In the Texas Revolution, as in other revolutions both contemporary and historical, imagery played an important role in instilling a sense of revolutionary spirit. As the men of Texas organized into various militias, the women of Texas went to work designing and sewing flags for them to march under. Many of the flag makers of the Texas Revolution are unknown. Newspaper and eyewitness accounts of the presentation of flags to various companies often only noted that the flags were presented by local women, but neglected to name the female presenters. In several cases, however, the contributions of individual women to the design and manufacture of the Texian’s colors are well known. Here are a few of their stories.
Flag Makers of the Texas Revolution
The “Come and Take It Flag” produced following the Battle of Gonzales is probably the most recognizable of all of the flags of the Texas Revolution. Noah Smithwick, who marched with the flag from Gonzales to Bexar in October of 1835 called the flag the Old Cannon Flag and described it as “a breadth of white cotton cloth about six feet long, in the center of which was painted in black a picture of the old cannon, above it a lone star and beneath it the words ‘Come and Take it.’” This flag is typically credited as the work of Evaline DeWitt, daughter of the Empresario Green DeWitt, and Cynthia Burns, a female resident of the DeWitt Colony.
Just as not all of the men who fought in the Texas Revolution were Texas citizens, neither were all of the flag makers. As news of the revolution began to spread throughout the United States, companies of men formed in several southern states, including Georgia where a battalion was formed by William Ward. Joanna Troutman, a young lady in Crawford County, Georgia who may have been romantically involved with one of the men in Ward’s newly formed battalion, made the flag that the Georgia men carried to Texas. The Troutman flag was made of white silk with a blue star with the words “Liberty or Death” printed below the star. The Troutman flag was raised in Goliad by James Walker Fannin and flew over the presidio there for a time until it was destroyed by the wind.
Of the flag makers of the Texas Revolution, arguably Sarah Bradley Dodson had the most remarkable experience during the war. At age eleven Sarah, daughter of Edward Bradley, immigrated to Texas from Kentucky with her family in 1822 as part of Austin’s Old 300. On May 17, 1835 on the eve of the revolution, Sarah married Archelaus Dodson, a resident of Harrisburg and immigrant from North Carolina. In September of 1835, Archelaus joined the newly formed Harrisburg company as the company’s First Lieutenant. Sarah designed and sewed a flag for her husband’s company. The Dodson flag was made out of calico and was three horizontal squares or rectangles of red, white and blue with a white star in the center of the blue square.
The Harrisburg Company marched under the Dodson flag to Bexar where the flag was reportedly flown during the Battle of Concepcion. The Dodson flag, along with the Dimitt or Brown flag, was also reportedly flown over the cabin in Washington-on-the-Brazos where the Convention of 1836 met. During the Runaway Scrape, Archelaus Dodson was assigned to aid women and children in crossing the Brazos River. It was in a makeshift refugee camp on the banks of this river on April 9, 1836 that Sarah gave birth to the couple’s first child. Following the war the Dodsons settled along the river in present day Ft. Bend County for a time before relocating to Grimes County. What became of the flag Sarah made is unknown.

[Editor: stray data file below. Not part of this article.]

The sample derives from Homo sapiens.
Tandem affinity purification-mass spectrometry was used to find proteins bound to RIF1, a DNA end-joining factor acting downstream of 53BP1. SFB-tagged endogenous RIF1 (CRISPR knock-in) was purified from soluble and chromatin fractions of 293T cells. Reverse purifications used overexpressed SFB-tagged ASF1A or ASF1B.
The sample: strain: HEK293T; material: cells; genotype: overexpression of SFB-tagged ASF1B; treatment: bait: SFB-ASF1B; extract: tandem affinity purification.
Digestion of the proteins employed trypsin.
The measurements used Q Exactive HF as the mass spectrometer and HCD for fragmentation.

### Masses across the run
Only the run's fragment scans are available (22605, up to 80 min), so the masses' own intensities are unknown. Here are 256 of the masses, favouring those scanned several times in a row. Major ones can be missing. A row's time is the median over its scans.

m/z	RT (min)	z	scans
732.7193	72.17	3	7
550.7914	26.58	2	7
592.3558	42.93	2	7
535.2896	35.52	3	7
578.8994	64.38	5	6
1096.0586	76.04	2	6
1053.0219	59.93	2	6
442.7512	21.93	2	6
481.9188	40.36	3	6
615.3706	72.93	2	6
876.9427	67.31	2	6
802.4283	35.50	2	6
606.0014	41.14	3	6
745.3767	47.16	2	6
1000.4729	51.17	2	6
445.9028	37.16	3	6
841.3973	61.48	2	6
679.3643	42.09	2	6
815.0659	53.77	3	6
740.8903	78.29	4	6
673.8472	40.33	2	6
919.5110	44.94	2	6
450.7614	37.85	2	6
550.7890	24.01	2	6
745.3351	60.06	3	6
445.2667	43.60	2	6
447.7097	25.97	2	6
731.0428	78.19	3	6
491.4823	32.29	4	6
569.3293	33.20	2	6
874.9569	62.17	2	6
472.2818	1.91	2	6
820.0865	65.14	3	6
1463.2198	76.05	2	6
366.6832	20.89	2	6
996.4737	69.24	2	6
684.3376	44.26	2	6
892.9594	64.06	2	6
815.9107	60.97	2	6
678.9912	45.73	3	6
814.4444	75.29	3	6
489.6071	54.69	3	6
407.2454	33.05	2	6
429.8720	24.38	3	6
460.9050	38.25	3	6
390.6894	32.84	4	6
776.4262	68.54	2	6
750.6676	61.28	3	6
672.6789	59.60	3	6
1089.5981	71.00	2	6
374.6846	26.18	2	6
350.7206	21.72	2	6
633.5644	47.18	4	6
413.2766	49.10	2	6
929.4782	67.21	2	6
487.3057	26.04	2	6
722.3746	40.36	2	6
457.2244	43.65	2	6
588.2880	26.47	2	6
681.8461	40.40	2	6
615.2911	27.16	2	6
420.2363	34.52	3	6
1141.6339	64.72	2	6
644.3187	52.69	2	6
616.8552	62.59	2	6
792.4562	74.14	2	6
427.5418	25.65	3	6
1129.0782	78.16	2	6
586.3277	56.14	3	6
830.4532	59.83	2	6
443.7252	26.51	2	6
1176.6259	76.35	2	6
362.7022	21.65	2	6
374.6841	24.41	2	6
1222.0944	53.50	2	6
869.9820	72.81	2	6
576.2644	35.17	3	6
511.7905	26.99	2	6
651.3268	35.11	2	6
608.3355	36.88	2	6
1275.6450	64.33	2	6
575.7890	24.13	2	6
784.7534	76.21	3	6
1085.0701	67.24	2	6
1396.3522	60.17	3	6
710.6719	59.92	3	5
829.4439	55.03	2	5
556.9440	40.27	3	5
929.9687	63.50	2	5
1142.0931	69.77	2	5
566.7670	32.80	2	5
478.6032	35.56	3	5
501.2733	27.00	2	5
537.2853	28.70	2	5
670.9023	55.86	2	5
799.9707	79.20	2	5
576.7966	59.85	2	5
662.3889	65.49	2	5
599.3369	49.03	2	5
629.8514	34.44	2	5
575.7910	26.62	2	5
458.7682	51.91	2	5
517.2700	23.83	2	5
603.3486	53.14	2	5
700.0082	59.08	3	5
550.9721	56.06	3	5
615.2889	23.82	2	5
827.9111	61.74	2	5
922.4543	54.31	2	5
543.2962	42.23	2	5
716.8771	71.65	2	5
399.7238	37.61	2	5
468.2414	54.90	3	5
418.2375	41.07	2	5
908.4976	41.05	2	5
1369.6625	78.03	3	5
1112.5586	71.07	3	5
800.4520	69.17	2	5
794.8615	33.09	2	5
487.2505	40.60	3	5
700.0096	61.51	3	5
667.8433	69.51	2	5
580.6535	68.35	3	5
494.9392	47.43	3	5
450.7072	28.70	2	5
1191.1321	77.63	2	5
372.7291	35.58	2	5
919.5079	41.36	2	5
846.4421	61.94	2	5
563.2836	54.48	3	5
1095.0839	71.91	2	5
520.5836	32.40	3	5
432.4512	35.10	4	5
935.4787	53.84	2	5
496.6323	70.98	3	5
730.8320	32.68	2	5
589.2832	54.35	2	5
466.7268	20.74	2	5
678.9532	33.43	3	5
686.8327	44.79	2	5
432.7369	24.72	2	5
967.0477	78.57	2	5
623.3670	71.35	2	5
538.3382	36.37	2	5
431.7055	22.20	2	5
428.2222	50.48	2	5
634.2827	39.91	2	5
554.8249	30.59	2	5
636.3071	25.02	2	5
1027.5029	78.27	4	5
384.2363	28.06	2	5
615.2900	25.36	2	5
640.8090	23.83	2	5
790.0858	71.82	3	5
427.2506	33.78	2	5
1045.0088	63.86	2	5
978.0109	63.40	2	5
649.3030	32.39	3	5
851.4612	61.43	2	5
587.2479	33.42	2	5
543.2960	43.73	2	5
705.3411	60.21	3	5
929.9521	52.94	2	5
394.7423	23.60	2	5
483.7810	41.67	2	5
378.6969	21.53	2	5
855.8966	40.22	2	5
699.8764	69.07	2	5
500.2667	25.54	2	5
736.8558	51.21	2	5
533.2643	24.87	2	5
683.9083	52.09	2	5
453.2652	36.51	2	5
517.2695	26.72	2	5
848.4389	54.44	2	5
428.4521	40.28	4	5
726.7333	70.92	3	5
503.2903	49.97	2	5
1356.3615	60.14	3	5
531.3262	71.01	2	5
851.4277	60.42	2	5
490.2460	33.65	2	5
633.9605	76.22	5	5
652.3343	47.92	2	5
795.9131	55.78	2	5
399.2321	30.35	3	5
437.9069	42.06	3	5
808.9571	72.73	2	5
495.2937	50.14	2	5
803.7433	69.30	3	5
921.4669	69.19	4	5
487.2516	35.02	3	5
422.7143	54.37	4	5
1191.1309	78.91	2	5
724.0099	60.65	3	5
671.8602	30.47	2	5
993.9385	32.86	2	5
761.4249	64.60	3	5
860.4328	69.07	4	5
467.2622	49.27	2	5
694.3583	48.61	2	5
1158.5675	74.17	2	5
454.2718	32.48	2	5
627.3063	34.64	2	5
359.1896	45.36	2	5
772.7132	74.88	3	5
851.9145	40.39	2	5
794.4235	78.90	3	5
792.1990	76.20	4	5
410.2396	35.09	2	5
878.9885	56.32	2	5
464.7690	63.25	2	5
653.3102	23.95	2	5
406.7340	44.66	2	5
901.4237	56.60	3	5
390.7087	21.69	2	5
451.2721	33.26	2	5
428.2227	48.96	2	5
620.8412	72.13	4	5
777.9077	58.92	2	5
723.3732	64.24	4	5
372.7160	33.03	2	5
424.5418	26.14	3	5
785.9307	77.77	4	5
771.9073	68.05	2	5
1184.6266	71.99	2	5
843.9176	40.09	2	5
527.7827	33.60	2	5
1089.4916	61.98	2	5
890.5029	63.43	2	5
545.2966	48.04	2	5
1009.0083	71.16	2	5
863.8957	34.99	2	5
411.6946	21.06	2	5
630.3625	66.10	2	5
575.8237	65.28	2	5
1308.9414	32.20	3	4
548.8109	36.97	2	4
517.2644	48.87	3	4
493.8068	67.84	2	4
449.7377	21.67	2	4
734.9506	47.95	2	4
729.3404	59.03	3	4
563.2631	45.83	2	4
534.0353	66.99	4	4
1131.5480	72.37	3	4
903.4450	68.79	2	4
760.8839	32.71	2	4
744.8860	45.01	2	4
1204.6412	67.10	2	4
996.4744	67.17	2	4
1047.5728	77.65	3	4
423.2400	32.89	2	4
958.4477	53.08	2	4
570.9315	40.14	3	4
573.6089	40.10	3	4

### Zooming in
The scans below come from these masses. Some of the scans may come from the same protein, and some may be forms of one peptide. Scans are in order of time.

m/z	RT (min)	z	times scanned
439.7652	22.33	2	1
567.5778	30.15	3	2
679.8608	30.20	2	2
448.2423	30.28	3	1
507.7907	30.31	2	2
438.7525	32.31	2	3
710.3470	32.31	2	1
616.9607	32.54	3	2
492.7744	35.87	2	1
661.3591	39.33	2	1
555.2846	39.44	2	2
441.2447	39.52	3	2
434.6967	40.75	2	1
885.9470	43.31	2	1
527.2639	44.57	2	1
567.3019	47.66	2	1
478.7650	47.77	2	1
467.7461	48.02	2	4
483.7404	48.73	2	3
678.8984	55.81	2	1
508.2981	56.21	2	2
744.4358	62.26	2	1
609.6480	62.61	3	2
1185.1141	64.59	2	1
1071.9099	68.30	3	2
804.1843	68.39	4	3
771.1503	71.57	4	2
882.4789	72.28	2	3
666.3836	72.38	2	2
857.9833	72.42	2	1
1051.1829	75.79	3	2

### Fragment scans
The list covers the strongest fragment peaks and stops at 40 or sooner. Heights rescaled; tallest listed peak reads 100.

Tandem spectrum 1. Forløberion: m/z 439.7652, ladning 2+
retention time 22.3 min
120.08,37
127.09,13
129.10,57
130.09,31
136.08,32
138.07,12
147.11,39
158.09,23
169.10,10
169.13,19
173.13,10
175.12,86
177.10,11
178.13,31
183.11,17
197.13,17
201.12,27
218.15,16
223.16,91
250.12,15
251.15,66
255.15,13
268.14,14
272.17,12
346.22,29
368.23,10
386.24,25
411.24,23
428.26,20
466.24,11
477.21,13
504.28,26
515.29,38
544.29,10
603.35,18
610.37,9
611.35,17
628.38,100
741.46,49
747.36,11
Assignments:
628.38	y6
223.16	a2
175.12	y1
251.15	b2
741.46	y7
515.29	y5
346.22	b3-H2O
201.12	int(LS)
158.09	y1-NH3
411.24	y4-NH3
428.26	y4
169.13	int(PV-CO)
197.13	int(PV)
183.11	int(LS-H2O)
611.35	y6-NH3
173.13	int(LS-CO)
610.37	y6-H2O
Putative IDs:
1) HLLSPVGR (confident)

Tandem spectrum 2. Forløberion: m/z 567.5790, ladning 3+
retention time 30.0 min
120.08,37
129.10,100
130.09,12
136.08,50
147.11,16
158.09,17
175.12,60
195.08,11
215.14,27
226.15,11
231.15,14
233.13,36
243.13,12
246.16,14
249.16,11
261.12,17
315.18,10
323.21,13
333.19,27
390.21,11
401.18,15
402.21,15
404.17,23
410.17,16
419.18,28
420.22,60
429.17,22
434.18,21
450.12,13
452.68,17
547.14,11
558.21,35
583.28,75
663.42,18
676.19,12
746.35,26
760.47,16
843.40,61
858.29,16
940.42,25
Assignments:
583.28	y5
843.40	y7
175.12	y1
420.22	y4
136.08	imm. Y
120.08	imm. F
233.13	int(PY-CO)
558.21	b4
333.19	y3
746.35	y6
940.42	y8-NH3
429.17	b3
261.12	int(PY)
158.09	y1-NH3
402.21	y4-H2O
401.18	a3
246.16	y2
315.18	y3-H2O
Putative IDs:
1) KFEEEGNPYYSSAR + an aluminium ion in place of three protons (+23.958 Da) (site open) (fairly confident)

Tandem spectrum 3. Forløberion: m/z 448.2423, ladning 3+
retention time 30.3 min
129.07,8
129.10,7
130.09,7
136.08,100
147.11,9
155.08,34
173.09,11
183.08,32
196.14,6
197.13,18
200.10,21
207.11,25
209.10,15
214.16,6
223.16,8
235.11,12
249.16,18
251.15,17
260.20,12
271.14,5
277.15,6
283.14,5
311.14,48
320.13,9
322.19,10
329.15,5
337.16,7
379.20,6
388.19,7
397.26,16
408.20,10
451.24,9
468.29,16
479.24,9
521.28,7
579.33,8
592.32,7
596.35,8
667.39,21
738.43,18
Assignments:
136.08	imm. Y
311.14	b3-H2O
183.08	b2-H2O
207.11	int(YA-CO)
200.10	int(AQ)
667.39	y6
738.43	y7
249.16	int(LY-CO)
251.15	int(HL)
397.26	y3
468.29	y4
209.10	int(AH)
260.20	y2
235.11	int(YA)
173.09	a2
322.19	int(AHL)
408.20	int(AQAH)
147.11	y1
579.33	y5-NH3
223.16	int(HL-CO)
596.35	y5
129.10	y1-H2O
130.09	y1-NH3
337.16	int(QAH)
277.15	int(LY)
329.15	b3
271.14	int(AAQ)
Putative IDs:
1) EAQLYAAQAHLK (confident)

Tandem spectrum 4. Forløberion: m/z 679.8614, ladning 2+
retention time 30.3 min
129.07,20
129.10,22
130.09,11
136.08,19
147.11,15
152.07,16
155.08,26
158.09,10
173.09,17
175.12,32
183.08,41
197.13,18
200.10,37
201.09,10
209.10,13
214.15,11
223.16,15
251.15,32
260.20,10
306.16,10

In fact, most of the flags carried by the Texians during the revolution have not survived to present day. One of the few flags to survive was the San Jacinto battle flag, which today is displayed in the Texas House of Representatives chamber. Like the Troutman flag, this flag was brought to Texas by a group of American volunteers, this time a company from Kentucky. The flag was made by a group of local women and presented to the Newport Rifle Company by Katherine Sherman, wife of the company’s Captain. Following the war, the flag was presented back to Mrs. Sherman and was kept in the family until 1896 when the couple’s daughters gifted the flag back to the people of Texas.
The flags of the Texas revolution have long since faded or been destroyed, but the messages of liberty and independence that they contained continue to the present day. Not only are modern reproductions of these flags common sights in the state, the state flag is clearly inspired by these earlier wartime banners.
Cox, Mamie Wynne, The Romantic Flags of Texas (Dallas: Banks Upshaw, 1936).
The Descendants of Austin’s Old Three Hundred. Austin’s Old Three Hundred Austin: Eakin Press, 1999.
Mayberry, Robert, Jr. Texas Flags. College Station: Texas A&M University Press, 2001.
Smithwick, Noah. The Evolution of a State, or Recollections of Old Texas Days Austin: Gammel, 1900; rpt., Austin: University of Texas Press, 1983.
Spain, Charles A. Jr., “FLAGS OF THE TEXAS REVOLUTION,” Handbook of Texas Online, accessed September 27, 2014. Uploaded on June 12, 2010. Modified on February 11, 2011. Published by the Texas State Historical Association.